This post is part of a monthly series that explores the historical applications of building materials and systems through resources from the Building Technology Heritage Library (BTHL), an online collection of AEC catalogs, brochures, trade publications, and more. The BTHL is a project of the Association for Preservation Technology, an international building preservation organization
Architectural projects have featured cast iron as a structural material since the Iron Bridge in Coalbrookdale, England, and James Bogardus’s Edward Laing Store in New York. Although its compressive strength makes it suitable for structural columns, cast iron has a long history as ornamental material, in plumbing pipes, and in heating systems.
The cast iron storefront as an architectural frame and base for the street architecture of urban America was most prevalent between 1840 and 1890, particularly in New York. The skill sets of designers, pattern makers, and foundry workers led to the creation of hundreds of different cast iron column designs, which are vividly illustrated in a wide range of catalogs. In the 19th and 20th centuries, cast iron was favored in decorative fencing, balconies, and trellises. Throughout the centuries, however, manufacturers used the alloy to produce boilers and radiators in HVAC systems and to plumbing lines. Different documents in the BTHL reveal only the beginning of the vast range of products possible with cast iron.
Description of a New-Invented Stove Grate, J. Durno, London, 1753
This catalog takes the honor of being the oldest in the BTHL. Heralding the end of the fireplace as a building's heating source, it tells the story of a new kind of cast iron stove grate. This catalog also claims that the new stove would reduce the use of coal to heat your house by 75%, an impressive efficiency claim by any standard of measurement.
Illustrations of Iron Architecture, Architectural Iron Works, New York, 1865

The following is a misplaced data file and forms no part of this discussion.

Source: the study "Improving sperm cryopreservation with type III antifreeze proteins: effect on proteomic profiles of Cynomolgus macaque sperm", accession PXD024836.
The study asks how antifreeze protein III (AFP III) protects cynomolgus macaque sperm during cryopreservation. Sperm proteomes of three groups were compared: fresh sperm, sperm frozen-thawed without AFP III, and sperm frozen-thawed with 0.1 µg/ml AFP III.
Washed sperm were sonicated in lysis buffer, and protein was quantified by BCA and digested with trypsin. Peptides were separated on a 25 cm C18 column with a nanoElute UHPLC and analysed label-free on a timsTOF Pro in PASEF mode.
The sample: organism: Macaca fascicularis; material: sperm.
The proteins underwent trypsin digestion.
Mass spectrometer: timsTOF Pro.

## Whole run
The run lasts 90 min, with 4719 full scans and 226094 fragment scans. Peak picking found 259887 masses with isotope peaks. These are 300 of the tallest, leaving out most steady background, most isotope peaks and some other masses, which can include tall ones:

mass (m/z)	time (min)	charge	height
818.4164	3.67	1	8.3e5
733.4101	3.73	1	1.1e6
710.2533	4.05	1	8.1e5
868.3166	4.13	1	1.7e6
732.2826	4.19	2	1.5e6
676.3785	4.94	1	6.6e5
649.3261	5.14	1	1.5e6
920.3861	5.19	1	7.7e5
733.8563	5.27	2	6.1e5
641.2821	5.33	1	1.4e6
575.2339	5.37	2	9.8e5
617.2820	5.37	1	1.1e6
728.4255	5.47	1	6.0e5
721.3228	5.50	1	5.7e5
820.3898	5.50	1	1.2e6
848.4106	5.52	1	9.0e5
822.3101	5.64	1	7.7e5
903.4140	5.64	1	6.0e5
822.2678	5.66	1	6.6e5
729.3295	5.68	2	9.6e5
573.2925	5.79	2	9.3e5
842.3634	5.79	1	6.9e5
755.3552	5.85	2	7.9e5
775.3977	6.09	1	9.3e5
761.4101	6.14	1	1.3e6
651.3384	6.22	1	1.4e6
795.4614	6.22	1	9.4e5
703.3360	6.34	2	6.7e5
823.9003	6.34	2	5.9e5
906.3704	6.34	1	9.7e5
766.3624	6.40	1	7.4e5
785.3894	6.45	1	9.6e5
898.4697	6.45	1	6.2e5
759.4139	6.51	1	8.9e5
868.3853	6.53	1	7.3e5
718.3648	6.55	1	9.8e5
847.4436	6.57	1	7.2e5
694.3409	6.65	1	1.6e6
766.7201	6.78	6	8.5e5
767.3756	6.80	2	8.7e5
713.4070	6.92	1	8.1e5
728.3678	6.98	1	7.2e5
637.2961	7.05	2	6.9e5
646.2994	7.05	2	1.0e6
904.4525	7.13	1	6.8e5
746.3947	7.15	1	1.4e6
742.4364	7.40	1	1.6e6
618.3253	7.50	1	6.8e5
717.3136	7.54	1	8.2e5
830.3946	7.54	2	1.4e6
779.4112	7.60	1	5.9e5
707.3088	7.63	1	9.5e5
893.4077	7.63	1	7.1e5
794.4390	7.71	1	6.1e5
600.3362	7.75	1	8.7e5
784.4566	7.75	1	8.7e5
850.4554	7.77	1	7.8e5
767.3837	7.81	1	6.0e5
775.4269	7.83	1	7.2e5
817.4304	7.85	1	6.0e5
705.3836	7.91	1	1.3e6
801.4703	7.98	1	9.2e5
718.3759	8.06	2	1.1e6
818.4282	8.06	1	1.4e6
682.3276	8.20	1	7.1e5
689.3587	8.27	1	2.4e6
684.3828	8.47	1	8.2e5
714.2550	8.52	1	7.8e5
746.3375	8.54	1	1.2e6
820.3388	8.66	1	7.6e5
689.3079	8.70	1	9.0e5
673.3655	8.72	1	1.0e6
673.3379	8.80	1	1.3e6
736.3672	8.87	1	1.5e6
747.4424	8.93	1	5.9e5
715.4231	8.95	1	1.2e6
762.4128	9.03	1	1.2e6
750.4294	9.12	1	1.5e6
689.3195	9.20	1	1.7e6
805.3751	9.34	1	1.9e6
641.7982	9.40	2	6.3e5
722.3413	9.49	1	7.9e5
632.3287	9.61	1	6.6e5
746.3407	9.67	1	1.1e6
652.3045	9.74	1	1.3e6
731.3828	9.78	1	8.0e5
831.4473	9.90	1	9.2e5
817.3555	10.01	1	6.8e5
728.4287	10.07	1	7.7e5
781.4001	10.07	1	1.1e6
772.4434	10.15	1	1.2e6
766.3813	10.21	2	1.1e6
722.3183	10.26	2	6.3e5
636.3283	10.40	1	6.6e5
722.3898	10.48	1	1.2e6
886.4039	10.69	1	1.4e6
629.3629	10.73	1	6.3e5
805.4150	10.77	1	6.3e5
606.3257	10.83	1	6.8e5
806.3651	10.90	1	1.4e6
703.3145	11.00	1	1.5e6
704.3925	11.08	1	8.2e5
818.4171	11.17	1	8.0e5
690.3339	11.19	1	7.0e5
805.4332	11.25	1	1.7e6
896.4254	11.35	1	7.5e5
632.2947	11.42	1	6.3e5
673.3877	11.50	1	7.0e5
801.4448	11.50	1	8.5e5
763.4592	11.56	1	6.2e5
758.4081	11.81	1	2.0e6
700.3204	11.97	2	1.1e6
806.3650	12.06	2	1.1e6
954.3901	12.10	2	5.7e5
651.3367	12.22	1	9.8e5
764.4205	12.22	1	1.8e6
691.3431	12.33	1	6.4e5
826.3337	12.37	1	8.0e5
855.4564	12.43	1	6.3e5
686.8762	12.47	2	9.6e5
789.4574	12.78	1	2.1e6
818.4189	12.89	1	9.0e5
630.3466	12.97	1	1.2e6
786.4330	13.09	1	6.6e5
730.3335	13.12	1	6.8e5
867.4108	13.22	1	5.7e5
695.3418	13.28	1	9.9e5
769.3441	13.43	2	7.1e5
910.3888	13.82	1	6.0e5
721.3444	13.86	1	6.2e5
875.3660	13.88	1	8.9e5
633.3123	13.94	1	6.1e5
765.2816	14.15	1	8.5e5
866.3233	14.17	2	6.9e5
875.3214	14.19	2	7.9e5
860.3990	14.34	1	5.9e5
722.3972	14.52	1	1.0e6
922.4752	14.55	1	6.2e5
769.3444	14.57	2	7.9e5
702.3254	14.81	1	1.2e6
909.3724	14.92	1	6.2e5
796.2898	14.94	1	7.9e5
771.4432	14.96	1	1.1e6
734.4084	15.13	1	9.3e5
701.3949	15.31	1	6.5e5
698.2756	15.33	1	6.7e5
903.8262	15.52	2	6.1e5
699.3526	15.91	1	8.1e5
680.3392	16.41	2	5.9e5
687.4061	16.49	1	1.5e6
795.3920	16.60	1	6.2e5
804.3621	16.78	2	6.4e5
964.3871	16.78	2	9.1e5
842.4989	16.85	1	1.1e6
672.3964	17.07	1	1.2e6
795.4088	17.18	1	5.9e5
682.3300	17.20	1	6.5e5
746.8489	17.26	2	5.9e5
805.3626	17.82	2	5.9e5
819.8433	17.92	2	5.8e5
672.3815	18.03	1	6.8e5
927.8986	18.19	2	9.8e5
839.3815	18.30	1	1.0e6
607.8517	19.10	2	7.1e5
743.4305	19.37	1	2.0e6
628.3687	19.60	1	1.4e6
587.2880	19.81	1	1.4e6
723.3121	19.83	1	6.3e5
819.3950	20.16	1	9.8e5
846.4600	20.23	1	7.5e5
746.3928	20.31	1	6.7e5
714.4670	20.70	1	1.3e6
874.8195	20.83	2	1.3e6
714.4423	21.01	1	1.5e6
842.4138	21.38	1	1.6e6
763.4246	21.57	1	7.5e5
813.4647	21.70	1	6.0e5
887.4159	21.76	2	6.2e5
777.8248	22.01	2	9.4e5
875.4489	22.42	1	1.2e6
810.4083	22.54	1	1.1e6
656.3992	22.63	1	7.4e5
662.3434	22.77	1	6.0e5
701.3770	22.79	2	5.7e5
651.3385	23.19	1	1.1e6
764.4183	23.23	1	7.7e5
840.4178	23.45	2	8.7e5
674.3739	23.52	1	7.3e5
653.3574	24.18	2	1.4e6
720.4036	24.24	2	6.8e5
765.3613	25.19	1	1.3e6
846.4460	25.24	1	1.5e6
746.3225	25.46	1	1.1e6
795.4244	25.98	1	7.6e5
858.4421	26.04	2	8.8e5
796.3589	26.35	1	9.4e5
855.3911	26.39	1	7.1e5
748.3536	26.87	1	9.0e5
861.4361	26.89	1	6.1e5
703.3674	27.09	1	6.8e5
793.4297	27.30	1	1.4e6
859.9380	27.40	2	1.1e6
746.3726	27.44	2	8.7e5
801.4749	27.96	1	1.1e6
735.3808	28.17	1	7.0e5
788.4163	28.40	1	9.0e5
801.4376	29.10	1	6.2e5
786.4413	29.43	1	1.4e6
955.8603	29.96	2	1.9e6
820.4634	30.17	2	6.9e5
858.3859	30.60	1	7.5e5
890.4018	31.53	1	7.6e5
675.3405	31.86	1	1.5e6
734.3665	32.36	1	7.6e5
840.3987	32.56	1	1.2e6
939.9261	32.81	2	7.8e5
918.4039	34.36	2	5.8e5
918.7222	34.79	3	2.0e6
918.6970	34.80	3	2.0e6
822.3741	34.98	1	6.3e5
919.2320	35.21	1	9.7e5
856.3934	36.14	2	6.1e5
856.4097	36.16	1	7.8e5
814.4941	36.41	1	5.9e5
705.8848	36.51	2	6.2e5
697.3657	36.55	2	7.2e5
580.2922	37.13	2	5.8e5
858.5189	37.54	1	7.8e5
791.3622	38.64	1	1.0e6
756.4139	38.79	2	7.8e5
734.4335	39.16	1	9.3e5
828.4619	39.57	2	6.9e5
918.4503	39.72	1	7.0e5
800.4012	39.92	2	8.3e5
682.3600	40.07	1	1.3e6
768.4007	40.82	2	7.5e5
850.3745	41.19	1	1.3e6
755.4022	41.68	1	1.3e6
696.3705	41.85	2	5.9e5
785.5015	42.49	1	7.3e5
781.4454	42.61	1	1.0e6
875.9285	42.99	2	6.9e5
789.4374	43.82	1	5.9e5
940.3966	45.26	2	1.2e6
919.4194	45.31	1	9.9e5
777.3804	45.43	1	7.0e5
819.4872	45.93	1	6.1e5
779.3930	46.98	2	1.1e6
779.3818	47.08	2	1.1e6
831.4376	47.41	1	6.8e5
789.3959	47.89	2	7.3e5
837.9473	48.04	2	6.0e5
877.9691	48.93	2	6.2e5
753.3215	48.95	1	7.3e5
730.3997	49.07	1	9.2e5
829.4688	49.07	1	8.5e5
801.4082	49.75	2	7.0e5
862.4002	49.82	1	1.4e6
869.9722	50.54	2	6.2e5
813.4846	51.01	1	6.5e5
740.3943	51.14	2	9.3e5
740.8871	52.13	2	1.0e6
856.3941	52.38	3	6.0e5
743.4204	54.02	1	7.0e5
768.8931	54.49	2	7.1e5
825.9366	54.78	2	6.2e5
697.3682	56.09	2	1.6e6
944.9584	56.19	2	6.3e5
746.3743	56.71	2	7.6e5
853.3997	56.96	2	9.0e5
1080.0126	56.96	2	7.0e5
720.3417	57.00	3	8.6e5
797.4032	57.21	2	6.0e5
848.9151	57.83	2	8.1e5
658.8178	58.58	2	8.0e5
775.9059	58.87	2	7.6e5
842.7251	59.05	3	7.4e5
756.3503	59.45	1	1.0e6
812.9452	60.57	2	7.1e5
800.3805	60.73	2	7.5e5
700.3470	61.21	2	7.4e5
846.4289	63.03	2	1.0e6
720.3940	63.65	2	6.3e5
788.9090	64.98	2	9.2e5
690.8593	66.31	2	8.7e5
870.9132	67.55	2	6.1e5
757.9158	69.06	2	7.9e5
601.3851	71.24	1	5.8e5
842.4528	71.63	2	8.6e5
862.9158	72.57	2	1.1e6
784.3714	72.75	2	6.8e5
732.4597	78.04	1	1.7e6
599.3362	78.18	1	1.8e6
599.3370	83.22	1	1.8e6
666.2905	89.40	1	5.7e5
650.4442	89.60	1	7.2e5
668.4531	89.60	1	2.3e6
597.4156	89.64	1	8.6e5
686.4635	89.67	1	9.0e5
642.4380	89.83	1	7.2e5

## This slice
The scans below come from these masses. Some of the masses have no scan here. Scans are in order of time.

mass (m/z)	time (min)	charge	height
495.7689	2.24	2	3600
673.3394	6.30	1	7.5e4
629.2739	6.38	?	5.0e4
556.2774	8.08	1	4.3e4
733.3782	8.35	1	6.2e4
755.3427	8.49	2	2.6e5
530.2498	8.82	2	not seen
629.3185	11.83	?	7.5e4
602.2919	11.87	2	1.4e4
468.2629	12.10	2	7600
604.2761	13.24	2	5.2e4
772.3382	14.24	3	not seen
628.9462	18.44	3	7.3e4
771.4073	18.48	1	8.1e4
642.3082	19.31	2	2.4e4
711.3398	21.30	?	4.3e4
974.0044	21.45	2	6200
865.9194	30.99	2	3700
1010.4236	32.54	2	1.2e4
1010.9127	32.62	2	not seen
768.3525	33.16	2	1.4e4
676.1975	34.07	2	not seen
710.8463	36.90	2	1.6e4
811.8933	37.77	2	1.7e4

Perhaps more a monograph, this catalog details the stories of the architectural ironwork building facades and storefronts completed by Daniel D. Badger’s company Architectural Iron Works. The catalog illustrates many noteworthy examples in New York and lists the names and locations of more than 500 completed buildings across North America.
Illustrated Catalogue: Pascal Iron Works, Morris, Tasker & Co., New Castle, Del., 1871
This large volume depicts the many uses of cast iron for both architectural and industrial projects. Boilers, plumbing pipe, columns, light poles, and tanks are all featured and illustrated.
Manual of the Bouton Foundry Co., Bouton Foundry Co., Chicago, 1887
This foundry catalog features dozens of interior and exterior cast iron column designs. The catalog also offers extensive engineering tables for both cast iron and steel columns and beams.
Enterprise Architectural Iron Works & Foundry, Enterprise Architectural Iron Works, St. Louis, 1887
St. Louis has several cast iron foundries. The Enterprise Architectural Iron Works was true to its name, producing architectural cast iron components such as columns, fronts, stairs, ornamental railings, and fences.
Illustrated Catalog of Macfarlane’s Castings, 6th Ed., Vol. 1, Walter Macfarlane & Co., Glasgow, Scotland, 1890s
The two volumes comprising Macfarlane Illustrated catalog serve as a virtual compendium of cast iron ornament of the 19th century, with more than 100 pages of architectural railing designs and examples of everything from clock towers to gazebos.
Radiation and Decoration, American Radiator Co., Chicago, 1905
The cast iron radiator was a common building system for more than a century. This colorful catalog from the early 20th century showcases decorative examples of something that was often treated as utilitarian or hidden from view.
Ornamental Iron and Bronze, The Winslow Brothers Co., Chicago, 1910
The Winslow Brothers Co., in Chicago, was an important ironwork manufacturer that did custom work for structures across the country. This catalog is more like a monograph of completed projects that show some of the finest examples of the company's decorative metal work.
Enameled Cast Iron and Vitreous China Sanitary ware, National Sanitary Co., Salem, Ohio, 1929
The cast iron plumbing fixture combined the structural rigidity of metal with the water resistance of porcelain. This combination proved quite durable as cast iron sinks and bathtubs can last literally for centuries.
Colonel Logan Ornamental Iron, Logan Co., Louisville, Ky., 1944
When combined with slender steel frames, cast iron grills became a common decorative feature in residential architecture in the mid-20th century. This use was particularly popular in the southern U.S. states, which were influenced by the earlier cast iron balconies of New Orleans.
Handbook of Cast Iron Pipe, Cast Iron Pipe Research Assoc., Chicago, 1952
Cast iron plumbing pipe is another cast iron application that levarges the material's ability to endure long-term exposure to water, which is not true of most other forms of iron and steel.